I started reading about Spotlight a few months ago. The film had already made waves on the festival circuit prior to its wide release in November. While reading up on the film, I ‘discovered’ its director Tom McCarthy. I hadn’t realized that I had actually seen a couple of films in which he was a supporting actor. He is completely unmemorable on-screen as an actor. But he is the real deal as a writer and director. He wrote the story for the Pixar classic Up. He has also directed 3 amazing feature films (and one dud featuring Adam Sandler). It turned out I had already seen one of them from 2008 called The Visitor, for which Richard Jenkins received a Best Actor Oscar nomination. It’s not often that senior citizen actors get those sorts of meaty roles. So in the last few weeks, I watched the other two movies – his debut effort The Station Agent (2003) and the high school wresting dramedy (not often you read those 4 words in a single string!) Win Win from 2011. The lead character in The Station Agent is played by Peter Dinklage, who is now very well known as the dwarf Tyrion Lannister in Game of Thrones. The lead character in Win Win is a high school wrestling coach played by the irrepressible Paul Giamatti.
I started to see a pattern; all McCarthy’s films are about ordinary people living low profile lives, who come across an unusual disruption in their mundane lives. The films focus on how the characters deal with change, overcoming their own fears or helping others overcome theirs. There is always a hint of melancholy in his films, but they are ultimately all feel-good movies with endearing characters and sequences that are eminently re-watchable!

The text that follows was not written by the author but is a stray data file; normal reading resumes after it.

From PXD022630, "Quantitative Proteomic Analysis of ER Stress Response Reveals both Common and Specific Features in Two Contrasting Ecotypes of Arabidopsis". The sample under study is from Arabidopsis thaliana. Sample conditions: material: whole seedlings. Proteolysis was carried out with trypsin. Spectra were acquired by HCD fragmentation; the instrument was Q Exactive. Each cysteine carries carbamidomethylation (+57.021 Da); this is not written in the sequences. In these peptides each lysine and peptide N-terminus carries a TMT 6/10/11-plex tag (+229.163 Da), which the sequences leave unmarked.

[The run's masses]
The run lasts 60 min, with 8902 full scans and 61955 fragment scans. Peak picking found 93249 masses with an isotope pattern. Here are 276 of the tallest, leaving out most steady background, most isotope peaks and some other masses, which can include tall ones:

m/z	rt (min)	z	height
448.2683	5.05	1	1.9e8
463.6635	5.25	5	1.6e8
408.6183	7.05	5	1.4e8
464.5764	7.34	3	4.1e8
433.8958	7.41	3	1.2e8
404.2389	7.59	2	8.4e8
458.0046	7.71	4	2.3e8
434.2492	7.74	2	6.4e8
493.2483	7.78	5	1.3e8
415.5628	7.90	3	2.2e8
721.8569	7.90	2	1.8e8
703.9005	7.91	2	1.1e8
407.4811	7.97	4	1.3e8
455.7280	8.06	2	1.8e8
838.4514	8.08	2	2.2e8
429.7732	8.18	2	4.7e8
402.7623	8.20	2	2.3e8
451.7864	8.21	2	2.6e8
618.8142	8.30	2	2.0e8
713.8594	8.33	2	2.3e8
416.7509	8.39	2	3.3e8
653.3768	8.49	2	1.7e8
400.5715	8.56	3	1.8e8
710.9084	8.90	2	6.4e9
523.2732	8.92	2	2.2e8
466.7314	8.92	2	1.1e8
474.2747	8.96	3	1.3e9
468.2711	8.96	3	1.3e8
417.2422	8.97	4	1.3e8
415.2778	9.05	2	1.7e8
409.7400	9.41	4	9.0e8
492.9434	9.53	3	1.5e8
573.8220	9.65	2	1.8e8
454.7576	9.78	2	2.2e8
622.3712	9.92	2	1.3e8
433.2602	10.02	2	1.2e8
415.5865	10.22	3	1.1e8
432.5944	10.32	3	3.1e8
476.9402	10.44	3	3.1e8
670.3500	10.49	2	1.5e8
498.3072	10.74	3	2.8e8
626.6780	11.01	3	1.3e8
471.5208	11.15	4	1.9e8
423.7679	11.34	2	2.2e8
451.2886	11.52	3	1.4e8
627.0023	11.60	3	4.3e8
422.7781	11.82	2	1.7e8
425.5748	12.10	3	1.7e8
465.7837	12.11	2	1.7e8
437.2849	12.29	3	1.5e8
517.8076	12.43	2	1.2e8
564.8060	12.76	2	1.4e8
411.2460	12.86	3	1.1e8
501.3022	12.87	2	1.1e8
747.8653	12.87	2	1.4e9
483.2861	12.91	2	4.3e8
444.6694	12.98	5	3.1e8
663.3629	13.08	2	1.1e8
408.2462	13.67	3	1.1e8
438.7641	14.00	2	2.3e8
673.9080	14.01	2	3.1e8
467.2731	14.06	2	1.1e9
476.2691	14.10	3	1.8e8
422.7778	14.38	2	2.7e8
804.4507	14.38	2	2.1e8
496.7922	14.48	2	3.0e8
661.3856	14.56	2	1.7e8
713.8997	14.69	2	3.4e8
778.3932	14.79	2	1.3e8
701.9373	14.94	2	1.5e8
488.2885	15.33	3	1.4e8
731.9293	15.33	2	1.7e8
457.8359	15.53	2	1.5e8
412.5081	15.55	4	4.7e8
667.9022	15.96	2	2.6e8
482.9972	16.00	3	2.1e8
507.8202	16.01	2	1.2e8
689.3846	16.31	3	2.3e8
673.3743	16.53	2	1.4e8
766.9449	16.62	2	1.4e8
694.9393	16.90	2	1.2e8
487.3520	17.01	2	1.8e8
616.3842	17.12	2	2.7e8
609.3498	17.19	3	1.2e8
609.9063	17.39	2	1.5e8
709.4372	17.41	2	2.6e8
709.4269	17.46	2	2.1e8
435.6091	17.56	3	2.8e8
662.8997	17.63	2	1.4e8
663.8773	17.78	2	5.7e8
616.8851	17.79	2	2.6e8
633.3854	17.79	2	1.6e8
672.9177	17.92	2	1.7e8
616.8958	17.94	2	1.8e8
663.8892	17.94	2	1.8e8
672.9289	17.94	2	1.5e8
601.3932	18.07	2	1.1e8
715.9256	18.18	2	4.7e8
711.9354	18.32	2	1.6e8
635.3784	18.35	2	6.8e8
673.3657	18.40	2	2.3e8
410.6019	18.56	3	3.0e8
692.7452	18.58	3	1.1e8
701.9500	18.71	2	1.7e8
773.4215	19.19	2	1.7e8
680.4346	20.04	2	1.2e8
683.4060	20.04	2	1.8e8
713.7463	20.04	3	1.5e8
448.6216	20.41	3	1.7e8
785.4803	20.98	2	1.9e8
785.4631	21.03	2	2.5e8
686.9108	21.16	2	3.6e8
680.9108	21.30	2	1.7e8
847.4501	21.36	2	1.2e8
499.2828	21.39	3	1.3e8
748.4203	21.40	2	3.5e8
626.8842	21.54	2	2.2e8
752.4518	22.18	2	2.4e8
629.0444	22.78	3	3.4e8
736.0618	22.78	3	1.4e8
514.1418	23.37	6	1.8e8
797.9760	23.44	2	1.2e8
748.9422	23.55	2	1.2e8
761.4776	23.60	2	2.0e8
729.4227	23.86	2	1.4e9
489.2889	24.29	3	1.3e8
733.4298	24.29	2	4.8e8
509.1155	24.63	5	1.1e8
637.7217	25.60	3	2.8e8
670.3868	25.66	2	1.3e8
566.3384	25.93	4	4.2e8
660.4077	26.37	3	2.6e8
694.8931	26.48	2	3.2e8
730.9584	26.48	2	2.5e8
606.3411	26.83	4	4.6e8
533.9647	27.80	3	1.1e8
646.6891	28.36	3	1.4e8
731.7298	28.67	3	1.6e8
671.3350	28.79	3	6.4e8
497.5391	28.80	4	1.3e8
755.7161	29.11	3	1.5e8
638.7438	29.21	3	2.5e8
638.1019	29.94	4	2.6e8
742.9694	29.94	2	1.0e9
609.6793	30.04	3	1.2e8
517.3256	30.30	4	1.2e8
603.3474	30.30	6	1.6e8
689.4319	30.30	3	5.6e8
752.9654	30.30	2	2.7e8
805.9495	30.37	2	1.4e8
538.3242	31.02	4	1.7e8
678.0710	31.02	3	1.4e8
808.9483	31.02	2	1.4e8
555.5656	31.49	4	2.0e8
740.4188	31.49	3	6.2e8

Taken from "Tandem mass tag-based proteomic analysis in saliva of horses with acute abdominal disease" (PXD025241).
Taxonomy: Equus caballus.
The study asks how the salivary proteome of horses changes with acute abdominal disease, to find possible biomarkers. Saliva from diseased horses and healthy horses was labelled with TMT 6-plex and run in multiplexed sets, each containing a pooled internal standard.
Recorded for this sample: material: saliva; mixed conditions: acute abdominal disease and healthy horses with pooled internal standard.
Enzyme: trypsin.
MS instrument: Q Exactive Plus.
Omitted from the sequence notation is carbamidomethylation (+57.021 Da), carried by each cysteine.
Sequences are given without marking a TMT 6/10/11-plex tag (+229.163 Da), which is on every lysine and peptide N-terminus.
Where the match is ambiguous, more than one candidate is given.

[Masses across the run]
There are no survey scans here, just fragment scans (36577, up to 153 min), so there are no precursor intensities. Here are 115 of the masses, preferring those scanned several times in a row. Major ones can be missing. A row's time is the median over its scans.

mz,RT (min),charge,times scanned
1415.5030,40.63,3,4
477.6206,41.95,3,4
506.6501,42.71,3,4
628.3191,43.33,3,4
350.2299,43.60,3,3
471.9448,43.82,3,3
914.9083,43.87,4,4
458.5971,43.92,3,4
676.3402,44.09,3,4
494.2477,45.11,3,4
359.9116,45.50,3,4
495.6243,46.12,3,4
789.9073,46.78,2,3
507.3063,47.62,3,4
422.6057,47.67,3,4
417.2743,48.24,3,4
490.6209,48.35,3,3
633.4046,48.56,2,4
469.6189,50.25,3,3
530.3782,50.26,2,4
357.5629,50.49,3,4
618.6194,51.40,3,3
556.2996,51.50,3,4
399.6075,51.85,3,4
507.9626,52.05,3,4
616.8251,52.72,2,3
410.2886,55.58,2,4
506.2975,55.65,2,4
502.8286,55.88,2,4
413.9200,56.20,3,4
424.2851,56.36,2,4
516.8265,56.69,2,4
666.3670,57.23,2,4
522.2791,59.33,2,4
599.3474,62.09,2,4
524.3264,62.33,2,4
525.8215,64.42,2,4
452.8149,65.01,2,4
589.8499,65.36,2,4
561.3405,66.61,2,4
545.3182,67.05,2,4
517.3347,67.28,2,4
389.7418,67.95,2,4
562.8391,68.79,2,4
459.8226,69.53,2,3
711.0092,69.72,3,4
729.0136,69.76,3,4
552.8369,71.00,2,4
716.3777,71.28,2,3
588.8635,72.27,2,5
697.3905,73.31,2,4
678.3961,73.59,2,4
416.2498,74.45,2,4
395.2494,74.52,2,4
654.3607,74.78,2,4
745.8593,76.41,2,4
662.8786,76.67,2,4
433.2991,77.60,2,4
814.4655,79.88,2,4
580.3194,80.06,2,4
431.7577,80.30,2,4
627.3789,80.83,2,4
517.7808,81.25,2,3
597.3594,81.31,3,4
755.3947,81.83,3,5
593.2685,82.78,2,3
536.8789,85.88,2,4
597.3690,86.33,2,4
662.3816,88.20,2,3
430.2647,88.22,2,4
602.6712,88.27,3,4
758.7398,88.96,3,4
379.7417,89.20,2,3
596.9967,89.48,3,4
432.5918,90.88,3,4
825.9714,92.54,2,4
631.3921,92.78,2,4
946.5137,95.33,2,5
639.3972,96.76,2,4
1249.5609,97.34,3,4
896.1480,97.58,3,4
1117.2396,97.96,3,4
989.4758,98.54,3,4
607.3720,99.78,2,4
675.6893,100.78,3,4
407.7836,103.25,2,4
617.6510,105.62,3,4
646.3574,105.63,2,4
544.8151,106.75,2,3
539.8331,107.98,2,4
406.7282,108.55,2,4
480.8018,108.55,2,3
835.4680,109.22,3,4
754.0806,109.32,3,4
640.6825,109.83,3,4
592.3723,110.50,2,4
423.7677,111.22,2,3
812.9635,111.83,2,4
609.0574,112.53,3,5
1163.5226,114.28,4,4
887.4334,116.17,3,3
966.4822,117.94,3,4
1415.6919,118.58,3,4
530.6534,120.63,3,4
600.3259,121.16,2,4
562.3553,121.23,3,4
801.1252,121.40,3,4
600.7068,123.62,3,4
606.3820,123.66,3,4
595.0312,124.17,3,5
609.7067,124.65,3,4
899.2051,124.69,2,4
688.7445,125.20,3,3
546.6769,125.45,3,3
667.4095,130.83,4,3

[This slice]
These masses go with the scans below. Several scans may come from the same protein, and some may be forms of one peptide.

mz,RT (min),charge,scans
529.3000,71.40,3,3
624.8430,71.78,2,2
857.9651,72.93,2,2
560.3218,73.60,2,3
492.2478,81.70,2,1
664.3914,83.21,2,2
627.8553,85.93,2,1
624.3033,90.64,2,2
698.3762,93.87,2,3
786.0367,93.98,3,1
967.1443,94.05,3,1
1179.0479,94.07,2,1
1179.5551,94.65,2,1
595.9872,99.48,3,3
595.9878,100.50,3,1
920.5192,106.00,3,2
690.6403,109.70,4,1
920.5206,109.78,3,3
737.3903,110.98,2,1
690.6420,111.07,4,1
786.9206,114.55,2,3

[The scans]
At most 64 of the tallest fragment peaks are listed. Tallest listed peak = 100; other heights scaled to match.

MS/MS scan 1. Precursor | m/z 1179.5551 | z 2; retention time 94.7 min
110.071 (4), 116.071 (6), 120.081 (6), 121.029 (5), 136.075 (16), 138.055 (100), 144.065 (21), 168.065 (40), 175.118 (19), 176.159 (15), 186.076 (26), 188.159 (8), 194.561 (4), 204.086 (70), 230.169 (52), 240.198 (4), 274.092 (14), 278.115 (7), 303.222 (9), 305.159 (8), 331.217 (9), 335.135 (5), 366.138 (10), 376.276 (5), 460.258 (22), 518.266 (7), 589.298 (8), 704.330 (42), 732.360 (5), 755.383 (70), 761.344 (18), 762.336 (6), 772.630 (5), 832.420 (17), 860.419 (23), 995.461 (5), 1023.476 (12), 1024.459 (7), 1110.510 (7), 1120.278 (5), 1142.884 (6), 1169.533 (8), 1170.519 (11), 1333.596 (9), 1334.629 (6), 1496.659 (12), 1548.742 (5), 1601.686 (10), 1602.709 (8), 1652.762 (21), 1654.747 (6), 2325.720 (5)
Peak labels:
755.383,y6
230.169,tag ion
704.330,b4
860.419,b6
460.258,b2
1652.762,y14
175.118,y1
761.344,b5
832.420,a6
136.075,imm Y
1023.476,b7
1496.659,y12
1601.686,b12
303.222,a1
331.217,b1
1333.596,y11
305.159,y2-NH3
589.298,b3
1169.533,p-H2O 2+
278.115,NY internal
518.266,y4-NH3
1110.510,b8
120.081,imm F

Spotlight however, is a very different type of film. Instead of working with low key character actors, McCarthy goes for some big names this time – Michael Keaton (fresh off his Oscar for Birdman last year), Mark Ruffalo (The Hulk from The Avengers), Rachel McAdams (Irene Adler in Sherlock Holmes), Stanley Tucci, Liev Schrieber, etc.
McCarthy’s other films have been highly acclaimed because they were whimsical, featuring quirky characters in unusual situations. Spotlight is highly acclaimed for other reasons; it is an important film. The subject matter is weighty, based on the true story of how a team of investigative journalists at the Boston Globe newspaper uncovered a systemic cover-up of pedophilia by the Catholic Church in Boston for decades. I was initially quite unprepared for this change of pace. The film runs like a documentary; there are no fancy cinematic tricks; the story follows a linear narrative, there is no fast editing or fancy camera angles or dramatic music. This is a story of some ordinary people just doing their jobs. The full weight of what they achieved comes right at the end – the day after the story runs, the phones in the department are ringing non-stop as other victims call to tell their stories.
Mark Ruffalo brings his characteristic intensity to the role, reminding me of a similar role he played as a police inspector in the serial killer mystery Zodiac (2007). Michael Keaton, Liev Schrieber and Rachel McAdams are effective because their portrayals are so subtle. Special mention of Bryan D’Arcy James, an actor whose work I have not seen before; he plays one of the journalists in the team.
Spotlight will pick up a bunch of awards this season; not because it has broken any new ground in the art of filmmaking, but because it tells an important story in a compelling, believable manner. Be sure to watch McCarthy’s other films as well – The Station Agent, The Visitor and Win Win.